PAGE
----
Of course, the competition isn’t the only place to see buzzed about films or under the radar gems. In the “Encounters” section I saw “Funny Face”, directed by Tim Sutton, for which the early morning press screening was nearly empty. The film depicts a brilliant meditation on NYC gentrification set in Brooklyn. It revolves around a young Muslim woman and a young man of an unidentified minority and their struggles against a morally bankrupt developer. Through reflective monologues, the film strives to explore the issue from all sides, intersecting with both the past and present in its approach.
In the Berlinale Special out of competition section, I saw the German film “Curveball”, directed by Johannes Naber. I’d describe it as a sort of German “Dr. Strangelove”. It’s the true story of the Iraqi source the US used to justify WMDS and the invasion of Iraq, whom the Germans knew was bluffing. Yes, a lot of it is in English. Oh, and it’s a comedy. Both are unfortunate – as the filmmakers themselves acknowledge.
One film from the Special section I missed that was getting great buzz was the Russian film “Persian Lessons.” The film chronicles a Nazi guard who forces a prisoner to teach him Farsi, which the prisoner doesn’t know, so he makes it up. Directed by Vadim Perelman, who directed 2002’s indie gem “House Of Sand and Fog”, this film was one of the best-reviewed of the festival. It sounds brilliant!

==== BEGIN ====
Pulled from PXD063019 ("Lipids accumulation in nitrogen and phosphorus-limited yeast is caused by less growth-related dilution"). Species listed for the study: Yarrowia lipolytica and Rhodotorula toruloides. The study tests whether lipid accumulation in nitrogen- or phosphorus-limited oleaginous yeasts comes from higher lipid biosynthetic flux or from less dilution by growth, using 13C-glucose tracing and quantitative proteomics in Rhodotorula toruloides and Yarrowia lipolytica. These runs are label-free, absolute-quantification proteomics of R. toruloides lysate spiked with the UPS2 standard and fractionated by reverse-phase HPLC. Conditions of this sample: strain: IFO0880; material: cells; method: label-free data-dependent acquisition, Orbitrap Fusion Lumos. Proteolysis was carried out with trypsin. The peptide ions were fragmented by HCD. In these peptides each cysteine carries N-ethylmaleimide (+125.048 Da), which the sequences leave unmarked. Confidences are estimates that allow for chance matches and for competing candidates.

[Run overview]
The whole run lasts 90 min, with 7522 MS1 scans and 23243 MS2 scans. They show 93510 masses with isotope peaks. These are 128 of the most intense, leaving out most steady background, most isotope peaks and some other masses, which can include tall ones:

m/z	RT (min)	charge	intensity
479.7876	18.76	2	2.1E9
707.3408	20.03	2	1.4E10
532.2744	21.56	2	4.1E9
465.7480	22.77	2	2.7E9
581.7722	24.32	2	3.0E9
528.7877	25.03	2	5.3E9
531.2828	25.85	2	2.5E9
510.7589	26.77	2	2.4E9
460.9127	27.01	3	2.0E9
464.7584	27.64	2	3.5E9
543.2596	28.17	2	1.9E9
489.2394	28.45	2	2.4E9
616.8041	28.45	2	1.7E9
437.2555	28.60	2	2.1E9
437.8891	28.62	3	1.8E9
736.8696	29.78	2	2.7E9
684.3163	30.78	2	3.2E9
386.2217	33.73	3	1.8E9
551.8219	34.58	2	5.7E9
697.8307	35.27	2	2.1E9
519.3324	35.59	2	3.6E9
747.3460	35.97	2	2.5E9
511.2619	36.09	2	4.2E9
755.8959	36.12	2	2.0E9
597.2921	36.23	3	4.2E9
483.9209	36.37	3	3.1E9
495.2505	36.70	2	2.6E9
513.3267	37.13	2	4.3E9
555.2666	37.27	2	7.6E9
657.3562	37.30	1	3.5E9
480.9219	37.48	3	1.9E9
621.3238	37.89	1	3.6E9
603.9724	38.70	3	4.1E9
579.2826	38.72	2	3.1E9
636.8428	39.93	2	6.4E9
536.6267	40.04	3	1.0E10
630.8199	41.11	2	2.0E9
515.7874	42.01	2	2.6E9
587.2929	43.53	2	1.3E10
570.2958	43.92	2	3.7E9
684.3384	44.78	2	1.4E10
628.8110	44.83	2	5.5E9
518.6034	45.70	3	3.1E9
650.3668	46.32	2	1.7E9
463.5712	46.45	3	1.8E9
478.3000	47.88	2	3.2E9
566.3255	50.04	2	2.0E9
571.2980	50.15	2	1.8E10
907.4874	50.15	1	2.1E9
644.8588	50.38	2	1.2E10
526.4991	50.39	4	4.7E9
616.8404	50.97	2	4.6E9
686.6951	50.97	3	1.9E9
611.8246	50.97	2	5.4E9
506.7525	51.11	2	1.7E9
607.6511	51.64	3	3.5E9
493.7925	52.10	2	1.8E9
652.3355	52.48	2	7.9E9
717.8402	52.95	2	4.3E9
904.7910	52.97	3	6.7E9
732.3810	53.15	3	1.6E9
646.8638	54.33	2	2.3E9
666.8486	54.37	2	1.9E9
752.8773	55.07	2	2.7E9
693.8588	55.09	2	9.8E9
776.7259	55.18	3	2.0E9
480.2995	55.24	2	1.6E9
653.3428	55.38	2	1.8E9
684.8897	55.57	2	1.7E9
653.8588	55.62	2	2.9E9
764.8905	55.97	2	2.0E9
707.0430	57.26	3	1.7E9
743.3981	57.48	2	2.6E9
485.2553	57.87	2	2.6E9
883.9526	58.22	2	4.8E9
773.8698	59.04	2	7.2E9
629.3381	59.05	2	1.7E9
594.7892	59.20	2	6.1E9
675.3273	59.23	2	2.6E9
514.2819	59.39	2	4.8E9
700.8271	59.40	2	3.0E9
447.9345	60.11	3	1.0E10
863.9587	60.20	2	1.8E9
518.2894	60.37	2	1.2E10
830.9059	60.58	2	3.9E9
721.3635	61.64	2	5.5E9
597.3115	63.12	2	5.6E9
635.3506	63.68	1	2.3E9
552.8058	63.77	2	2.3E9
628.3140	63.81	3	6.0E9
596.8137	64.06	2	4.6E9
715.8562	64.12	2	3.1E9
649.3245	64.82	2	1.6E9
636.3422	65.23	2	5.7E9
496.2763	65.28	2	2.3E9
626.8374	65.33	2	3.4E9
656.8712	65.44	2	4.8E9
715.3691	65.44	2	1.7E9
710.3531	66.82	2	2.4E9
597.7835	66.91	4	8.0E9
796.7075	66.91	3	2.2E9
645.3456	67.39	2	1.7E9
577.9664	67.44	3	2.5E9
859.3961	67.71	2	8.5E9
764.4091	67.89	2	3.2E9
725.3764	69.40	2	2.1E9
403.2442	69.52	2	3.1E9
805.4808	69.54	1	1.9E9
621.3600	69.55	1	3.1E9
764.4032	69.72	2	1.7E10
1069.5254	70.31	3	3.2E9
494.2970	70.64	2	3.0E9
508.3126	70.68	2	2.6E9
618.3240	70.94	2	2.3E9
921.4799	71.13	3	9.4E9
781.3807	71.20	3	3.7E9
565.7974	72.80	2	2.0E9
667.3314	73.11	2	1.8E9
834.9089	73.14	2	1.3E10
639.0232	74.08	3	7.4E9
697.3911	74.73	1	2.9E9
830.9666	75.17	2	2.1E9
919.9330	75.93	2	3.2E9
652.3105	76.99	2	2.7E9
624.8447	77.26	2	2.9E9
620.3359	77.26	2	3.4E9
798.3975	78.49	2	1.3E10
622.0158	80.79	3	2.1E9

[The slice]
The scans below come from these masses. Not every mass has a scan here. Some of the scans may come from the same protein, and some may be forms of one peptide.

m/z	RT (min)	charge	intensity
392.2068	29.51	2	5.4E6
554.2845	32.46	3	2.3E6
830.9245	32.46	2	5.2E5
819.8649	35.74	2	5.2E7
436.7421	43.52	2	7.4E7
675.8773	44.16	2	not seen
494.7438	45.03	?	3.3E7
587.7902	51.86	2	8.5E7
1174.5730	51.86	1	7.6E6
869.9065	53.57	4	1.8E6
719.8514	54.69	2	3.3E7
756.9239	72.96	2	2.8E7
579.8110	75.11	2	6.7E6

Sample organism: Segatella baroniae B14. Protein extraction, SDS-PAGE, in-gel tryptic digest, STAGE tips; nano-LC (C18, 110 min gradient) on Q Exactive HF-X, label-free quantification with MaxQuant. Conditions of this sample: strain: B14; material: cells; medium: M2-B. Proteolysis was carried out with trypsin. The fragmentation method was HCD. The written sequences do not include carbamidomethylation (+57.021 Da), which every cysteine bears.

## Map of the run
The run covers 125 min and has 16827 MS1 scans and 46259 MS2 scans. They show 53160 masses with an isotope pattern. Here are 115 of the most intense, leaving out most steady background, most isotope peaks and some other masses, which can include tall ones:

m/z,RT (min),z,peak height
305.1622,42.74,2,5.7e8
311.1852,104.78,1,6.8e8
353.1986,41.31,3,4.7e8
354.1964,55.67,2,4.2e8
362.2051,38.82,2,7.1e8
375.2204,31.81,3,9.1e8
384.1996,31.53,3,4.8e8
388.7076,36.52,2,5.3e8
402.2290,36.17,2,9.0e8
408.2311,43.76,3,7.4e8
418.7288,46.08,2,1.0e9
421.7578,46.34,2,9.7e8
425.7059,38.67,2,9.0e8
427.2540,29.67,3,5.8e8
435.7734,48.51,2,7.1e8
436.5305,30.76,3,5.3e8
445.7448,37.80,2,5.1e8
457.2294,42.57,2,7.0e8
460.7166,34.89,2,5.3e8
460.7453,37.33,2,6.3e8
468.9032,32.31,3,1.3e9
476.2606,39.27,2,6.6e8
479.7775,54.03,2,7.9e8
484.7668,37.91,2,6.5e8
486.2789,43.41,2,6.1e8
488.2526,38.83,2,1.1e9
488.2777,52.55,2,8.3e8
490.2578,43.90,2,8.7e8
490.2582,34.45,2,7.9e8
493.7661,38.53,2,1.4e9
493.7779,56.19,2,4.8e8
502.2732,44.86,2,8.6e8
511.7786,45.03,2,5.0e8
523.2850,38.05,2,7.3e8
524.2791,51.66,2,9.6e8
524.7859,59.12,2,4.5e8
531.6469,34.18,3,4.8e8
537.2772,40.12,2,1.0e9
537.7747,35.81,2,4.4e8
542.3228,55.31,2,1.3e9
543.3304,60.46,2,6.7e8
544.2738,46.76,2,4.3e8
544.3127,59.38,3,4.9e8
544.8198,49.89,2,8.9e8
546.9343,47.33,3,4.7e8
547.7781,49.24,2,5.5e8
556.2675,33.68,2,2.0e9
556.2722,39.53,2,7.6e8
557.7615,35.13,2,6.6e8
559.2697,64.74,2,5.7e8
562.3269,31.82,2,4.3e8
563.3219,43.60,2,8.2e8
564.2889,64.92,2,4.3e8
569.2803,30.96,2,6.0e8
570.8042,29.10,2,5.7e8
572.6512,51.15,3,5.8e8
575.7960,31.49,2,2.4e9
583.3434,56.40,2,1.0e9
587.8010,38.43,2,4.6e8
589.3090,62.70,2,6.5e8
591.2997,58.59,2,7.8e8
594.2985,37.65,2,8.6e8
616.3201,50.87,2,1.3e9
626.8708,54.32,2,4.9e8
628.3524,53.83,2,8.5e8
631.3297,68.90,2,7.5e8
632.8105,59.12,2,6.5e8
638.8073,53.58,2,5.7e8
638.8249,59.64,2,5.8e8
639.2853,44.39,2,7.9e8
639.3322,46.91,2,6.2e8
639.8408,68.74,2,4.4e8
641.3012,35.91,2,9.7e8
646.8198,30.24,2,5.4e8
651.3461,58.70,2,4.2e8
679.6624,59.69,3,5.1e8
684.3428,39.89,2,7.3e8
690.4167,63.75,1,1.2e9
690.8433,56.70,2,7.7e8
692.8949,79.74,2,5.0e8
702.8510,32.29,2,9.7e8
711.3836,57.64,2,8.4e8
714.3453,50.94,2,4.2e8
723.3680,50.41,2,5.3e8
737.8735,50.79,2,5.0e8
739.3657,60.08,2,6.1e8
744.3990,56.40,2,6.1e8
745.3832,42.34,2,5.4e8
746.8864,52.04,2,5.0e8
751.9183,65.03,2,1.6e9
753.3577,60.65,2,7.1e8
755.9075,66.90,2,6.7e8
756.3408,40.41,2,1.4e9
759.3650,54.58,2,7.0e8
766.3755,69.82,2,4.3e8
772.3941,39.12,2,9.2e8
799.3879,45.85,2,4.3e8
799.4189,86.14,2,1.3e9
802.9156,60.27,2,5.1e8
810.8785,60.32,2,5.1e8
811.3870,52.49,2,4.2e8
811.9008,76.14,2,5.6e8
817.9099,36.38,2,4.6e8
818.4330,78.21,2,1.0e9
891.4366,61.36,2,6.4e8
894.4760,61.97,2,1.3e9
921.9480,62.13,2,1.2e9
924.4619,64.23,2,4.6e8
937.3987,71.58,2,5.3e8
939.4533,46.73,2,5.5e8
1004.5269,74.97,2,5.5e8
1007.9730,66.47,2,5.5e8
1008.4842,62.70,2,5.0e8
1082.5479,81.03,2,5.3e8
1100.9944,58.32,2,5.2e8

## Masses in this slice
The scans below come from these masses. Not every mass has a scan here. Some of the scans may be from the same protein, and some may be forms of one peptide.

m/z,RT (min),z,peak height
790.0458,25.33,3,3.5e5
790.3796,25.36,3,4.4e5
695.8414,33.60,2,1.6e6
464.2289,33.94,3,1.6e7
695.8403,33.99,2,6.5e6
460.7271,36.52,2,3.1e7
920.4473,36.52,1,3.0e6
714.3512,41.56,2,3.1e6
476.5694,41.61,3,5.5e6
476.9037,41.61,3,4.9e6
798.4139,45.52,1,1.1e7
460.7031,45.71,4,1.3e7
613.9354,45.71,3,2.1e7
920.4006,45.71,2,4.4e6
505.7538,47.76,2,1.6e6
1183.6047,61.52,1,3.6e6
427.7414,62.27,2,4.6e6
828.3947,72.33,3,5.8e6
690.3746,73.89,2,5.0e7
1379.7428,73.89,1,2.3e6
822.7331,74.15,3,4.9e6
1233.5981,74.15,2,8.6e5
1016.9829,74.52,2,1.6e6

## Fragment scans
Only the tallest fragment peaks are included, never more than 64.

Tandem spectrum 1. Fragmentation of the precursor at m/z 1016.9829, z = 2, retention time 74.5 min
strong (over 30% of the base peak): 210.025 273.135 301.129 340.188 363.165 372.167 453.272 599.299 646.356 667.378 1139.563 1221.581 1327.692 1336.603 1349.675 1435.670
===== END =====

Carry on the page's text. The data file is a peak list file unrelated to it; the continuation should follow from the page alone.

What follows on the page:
Other hot tickets in the Encounters and Panorama sections included: “Shirley”, a sort of Shirley Jackson biopic starring Elizabeth Moss; Sandra Wollner’s “The Trouble With Being Born”, a German film; “The Assistant”, which made its European premiere; American film “Bloody Nose, Empty Pockets” about a crazy night in Vegas; “No Hard Feelings”, a German film about the mutual exclusion of being a migrant and being gay; And “Mogul Mowgli” about a Pakistani rapper in the UK. Also generating a strange buzz was Romanian entry “Malmkrog”, directed by Cristi Puiu.
In the Generation 14plus section, standouts included “Palazzo De Justitie”, an Italian film about two opposing families’ children meeting outside the courtroom as a trial rages inside, “Paradise Drifters” a Dutch-French-Spanish film about homeless drifter teenagers in Southern Europe, and “Alice Junior”, a Portuguese film directed by Gil Baroni.
Women were very well-represented in the festival this year, and diversity and inclusion was everywhere in the selected films. International European festivals like Berlinale are very important to me. As an American living in Europe, it feels like one of the few places I can see foreign (to me) films in the cinemas with English subtitles. It even allows me to view a lot of films that would have never made it into American cinemas.
Overall, it was pretty low-key for a 70th anniversary. Usually, there’s at least one juicy controversy, but this year we only got an apology from Jury President Jeremy Irons for past controversies. The jury also included Berenice Bejo, Luca Marinelli, Bettina Brokemper, Kleber Filho, Annemarie Jacher and Kenneth Lonergan.
They finally chose to award the Golden Bear to “There Is No Evil”, an Iranian film from “Banned in Iran” Director Mohammad Rasoulof. A strong choice from what, in my humble opinion, was an exceptionally strong line up of compelling films.
I wrote most of this article before they announced the award winners, and I am happy to add that I made a close call – The Silver Bear went to “Never Rarely Sometimes Always”!